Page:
Home > Characters, Features, Folios, gallows > The Page Positional Distribution of the Gallows

The Page Positional Distribution of the Gallows

Here is a set of images, for each of the folios in the VMs, that shows the positions on the page of the various gallows glyphs. Each image shows a set of lines corresponding to the lines on the folio: the gallows glyphs are coloured in red, other glyphs are coloured grey. Spaces between words are black. (The Java application that generates these images uses the Voyn_101 transcription file as input.)

Are there any tell-tale patterns, or does this just look like random noise?

Categories: Characters, Features, Folios, gallows Tags:
  1. September 26, 2012 at 9:05 am

    This is fascinating.
    Has anyone done a survey to determine the number of glyphs between one gallows letter and the next? Average and range, I mean. If the gaps are fairly regular, it might be that the text is made to a formula. We have another example in the original text for the Tacuinum sanitatis, which is constructed that way (Translations often turn it into more fluent prose,so that effect is lost).

    • JB
      January 15, 2013 at 3:19 pm

      Hi Diane,

      I did look at the inter-gallows glyph count at one point – and it was not at all revealing: there was no apparent pattern. One problem, as always, is deciding what glyphs are compound or not, which critically affects such counts.


  2. December 23, 2012 at 12:03 pm

    All of this reply has mostly to do with the lack of easily identified punctuation in the VMS. I guess you could say I am trying to get you to use a bit of your time to save me having to use a bunch of mine.

    I have been looking at the gallows glyphs lately and have come up with some questions as to their placements.

    I have also been ruminating about what your beautifully constructed colored representations of the gallows glyph positions on the pages show. I have been wondering whether they might not start to reveal where “sentences” within each “paragraph” in the VMS might begin and end.

    Many VMS pages start with a word initial gallows glyph in the first word in the first “paragraph”.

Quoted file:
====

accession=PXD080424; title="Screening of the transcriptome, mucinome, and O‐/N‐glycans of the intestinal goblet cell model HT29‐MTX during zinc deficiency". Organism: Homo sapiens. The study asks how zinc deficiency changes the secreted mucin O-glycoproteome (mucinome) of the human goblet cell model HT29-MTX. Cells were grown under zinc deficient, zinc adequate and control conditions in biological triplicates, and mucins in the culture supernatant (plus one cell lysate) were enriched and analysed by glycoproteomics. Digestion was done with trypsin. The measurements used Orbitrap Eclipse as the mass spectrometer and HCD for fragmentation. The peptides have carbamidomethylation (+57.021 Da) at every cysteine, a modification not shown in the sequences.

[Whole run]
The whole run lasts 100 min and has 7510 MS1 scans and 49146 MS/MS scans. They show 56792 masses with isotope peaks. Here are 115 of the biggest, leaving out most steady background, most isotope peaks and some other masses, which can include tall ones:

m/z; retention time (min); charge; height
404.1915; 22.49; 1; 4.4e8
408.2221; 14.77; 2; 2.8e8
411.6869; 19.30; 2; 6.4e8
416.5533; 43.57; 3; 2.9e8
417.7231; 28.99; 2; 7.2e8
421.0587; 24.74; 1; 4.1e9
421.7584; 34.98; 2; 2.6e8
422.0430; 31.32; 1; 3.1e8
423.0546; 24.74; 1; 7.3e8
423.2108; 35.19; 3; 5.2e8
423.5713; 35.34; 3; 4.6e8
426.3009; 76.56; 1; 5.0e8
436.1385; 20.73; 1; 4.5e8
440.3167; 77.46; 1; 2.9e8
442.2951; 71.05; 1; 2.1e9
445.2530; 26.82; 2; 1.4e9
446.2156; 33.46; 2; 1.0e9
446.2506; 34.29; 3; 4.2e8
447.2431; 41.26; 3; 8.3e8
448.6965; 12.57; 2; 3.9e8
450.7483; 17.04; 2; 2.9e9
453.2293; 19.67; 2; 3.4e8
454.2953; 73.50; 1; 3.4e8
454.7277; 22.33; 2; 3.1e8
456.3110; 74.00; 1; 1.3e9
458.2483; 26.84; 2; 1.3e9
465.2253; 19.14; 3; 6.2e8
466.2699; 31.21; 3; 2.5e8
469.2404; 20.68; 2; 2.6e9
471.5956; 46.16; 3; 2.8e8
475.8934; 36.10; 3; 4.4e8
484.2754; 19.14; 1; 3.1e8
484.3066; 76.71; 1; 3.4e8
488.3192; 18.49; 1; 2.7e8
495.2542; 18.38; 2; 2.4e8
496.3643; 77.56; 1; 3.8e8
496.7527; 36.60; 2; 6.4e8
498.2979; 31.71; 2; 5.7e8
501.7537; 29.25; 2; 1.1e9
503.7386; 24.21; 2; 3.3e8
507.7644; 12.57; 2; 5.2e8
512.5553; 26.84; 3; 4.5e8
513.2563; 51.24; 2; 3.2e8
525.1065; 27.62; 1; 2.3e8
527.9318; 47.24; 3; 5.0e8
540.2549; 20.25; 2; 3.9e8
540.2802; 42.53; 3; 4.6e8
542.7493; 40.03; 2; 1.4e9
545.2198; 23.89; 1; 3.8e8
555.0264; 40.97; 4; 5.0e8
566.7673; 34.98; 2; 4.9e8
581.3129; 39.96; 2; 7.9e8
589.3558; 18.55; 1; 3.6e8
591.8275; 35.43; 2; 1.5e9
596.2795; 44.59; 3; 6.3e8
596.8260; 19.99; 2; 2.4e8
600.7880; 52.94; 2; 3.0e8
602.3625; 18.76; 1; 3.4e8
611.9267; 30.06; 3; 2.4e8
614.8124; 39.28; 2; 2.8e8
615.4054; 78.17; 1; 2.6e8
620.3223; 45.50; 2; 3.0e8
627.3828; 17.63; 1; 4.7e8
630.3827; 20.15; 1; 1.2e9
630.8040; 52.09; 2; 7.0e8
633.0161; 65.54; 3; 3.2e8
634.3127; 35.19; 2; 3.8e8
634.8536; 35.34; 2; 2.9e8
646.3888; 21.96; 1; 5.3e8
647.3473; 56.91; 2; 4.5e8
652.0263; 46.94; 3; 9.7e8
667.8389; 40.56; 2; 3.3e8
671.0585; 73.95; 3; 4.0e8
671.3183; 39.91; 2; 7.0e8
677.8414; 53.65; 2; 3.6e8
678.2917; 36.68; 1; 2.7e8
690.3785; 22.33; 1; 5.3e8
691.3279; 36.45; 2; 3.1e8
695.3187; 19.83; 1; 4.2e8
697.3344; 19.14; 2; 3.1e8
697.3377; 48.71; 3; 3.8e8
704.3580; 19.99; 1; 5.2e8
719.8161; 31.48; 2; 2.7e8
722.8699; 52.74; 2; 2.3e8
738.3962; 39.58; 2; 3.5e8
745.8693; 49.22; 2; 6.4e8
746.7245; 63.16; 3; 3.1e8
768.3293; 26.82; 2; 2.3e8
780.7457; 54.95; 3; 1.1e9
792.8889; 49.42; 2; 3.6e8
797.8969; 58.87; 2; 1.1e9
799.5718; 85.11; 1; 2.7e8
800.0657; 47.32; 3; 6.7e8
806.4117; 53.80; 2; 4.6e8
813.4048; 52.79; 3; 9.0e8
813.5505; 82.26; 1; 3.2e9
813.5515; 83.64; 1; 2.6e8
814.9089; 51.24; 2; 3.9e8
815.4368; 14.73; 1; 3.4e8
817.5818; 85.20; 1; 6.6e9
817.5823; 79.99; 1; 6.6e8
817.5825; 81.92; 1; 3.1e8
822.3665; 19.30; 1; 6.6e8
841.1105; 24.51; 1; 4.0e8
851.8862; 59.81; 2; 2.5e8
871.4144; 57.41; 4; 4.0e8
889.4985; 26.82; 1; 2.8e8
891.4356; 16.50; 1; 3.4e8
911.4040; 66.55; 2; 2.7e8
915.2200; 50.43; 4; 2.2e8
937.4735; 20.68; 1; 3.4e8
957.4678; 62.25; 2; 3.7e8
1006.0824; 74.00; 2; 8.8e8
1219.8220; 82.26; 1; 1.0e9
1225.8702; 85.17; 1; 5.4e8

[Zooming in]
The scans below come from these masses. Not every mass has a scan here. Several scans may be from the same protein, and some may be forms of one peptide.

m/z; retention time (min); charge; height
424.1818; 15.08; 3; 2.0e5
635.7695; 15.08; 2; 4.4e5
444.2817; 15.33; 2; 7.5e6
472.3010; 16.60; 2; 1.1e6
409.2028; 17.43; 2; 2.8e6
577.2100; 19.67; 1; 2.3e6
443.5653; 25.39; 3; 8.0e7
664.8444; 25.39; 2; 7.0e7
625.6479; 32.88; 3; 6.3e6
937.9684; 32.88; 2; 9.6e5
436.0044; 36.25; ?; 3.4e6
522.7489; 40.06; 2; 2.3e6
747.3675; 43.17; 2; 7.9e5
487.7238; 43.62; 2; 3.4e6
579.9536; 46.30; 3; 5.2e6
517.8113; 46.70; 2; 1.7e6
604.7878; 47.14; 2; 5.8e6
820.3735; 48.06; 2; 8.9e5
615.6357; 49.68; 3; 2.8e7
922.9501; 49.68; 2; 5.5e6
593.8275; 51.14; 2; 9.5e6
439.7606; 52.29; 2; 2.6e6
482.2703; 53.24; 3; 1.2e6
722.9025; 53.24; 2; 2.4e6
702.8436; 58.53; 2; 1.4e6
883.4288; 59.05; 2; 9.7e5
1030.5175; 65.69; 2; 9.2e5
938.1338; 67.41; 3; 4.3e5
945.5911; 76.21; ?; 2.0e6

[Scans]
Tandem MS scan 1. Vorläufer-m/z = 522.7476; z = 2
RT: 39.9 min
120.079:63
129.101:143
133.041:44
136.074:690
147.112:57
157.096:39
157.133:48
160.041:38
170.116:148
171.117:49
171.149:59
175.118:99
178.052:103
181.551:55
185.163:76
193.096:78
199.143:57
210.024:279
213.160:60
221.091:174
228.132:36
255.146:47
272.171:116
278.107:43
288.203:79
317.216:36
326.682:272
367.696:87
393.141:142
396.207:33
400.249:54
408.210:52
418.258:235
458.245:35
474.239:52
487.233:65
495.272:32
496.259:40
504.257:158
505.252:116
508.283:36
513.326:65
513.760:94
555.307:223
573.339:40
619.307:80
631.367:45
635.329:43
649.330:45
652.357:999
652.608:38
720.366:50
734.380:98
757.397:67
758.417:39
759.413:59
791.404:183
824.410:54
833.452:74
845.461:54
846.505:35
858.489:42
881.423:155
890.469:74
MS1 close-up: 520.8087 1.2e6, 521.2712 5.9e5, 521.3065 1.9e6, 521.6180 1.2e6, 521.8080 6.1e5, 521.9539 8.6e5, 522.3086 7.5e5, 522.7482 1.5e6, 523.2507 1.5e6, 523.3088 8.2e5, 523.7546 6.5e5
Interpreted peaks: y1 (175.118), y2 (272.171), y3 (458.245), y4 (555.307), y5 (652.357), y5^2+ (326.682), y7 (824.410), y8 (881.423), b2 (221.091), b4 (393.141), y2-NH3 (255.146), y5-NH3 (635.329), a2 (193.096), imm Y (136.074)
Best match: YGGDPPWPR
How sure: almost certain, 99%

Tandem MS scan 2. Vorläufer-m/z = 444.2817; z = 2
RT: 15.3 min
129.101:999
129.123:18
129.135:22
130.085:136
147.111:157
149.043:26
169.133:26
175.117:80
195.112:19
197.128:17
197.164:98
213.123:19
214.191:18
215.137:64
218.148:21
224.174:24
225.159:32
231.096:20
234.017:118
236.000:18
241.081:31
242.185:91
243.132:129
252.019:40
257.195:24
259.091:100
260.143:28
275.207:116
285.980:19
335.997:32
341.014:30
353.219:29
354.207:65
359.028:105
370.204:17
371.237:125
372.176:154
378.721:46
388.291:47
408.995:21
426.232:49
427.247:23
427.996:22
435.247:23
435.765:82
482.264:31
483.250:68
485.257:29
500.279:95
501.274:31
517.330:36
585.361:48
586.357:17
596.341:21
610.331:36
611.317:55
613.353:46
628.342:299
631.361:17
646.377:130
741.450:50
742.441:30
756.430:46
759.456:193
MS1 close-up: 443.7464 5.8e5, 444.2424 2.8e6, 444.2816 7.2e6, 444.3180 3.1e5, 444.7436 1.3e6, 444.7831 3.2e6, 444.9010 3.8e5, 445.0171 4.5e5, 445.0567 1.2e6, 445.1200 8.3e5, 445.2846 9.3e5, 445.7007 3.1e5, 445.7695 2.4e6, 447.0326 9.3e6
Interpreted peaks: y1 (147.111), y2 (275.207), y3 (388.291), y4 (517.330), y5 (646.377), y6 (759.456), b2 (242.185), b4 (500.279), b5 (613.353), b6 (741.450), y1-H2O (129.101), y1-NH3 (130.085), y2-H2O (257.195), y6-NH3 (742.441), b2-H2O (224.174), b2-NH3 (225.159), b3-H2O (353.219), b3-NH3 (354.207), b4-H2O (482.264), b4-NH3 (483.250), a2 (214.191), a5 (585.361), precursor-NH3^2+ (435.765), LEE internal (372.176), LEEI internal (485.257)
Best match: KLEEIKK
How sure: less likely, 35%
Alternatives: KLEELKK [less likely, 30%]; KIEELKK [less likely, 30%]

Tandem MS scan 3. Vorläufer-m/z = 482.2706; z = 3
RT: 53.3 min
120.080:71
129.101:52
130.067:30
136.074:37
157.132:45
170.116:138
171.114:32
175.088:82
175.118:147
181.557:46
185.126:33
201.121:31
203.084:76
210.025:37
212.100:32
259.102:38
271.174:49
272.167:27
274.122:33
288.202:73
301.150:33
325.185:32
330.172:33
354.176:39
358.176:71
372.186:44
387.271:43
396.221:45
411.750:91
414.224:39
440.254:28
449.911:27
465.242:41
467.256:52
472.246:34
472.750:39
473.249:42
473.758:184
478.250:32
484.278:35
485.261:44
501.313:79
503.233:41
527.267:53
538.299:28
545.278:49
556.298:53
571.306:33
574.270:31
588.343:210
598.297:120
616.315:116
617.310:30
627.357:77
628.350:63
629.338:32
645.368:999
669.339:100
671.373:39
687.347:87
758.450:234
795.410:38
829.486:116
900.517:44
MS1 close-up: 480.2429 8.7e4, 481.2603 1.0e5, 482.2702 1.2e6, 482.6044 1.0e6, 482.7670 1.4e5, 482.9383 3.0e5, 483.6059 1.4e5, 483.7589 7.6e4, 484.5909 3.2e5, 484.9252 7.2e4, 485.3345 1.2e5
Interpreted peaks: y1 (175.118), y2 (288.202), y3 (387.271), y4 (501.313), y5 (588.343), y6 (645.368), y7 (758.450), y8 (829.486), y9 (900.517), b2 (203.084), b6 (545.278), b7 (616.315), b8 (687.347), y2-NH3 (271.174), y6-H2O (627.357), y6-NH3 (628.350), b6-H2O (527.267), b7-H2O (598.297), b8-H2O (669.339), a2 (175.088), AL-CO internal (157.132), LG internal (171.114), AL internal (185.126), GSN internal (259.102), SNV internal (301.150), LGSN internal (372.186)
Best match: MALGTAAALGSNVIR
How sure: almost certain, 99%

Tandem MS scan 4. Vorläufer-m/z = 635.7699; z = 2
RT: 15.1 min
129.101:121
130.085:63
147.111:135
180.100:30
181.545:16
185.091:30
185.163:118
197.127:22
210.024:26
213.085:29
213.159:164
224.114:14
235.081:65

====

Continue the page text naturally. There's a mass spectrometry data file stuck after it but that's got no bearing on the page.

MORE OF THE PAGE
A few have really unusual glyphs which connect two words (as if showing a word initial glyph which may not really be a first word initial gallows glyph but to which the glyph’s connecting section actually belongs to the second connected word – does this make sense to you?) – the second thusly connected word does not usually (again not checked) seem to be connected by a word initial gallows glyph but rather one somewhere else in the word. Kind of like a borrowed gallows component for the first word.

    It seems (without checking all of them) that most other “paragraphs” on the pages also start with gallows glyphs.

    Those “paragraphs” starting without word initial gallows glyphs also seem to lack words starting with gallows glyphs for a distance beyond the first word (seemingly usually not the second or third word, or more, in the line).

    In many “paragraphs”, words starting with gallows glyphs (especially the first line), seem to be loosely clumped together followed by words without word initial gallows glyphs. Then the words with word initial gallows glyphs seem to be found in a second clump followed by a second group without word initial gallows glyphs. And so on. (Sometimes the clumps are only one VMS word long?)

    I have a vaguely formulated theory that words with word initial gallows glyphs (as opposed to gallows glyphs in the middle or at the right hand end of VMS words) may be found at the beginning of VMS “sentences” within each “paragraph”. Each succeeding new “sentence” would start where gallows glyphs initial words start to be found again after an intervening word or group of words without word initial gallows glyphs.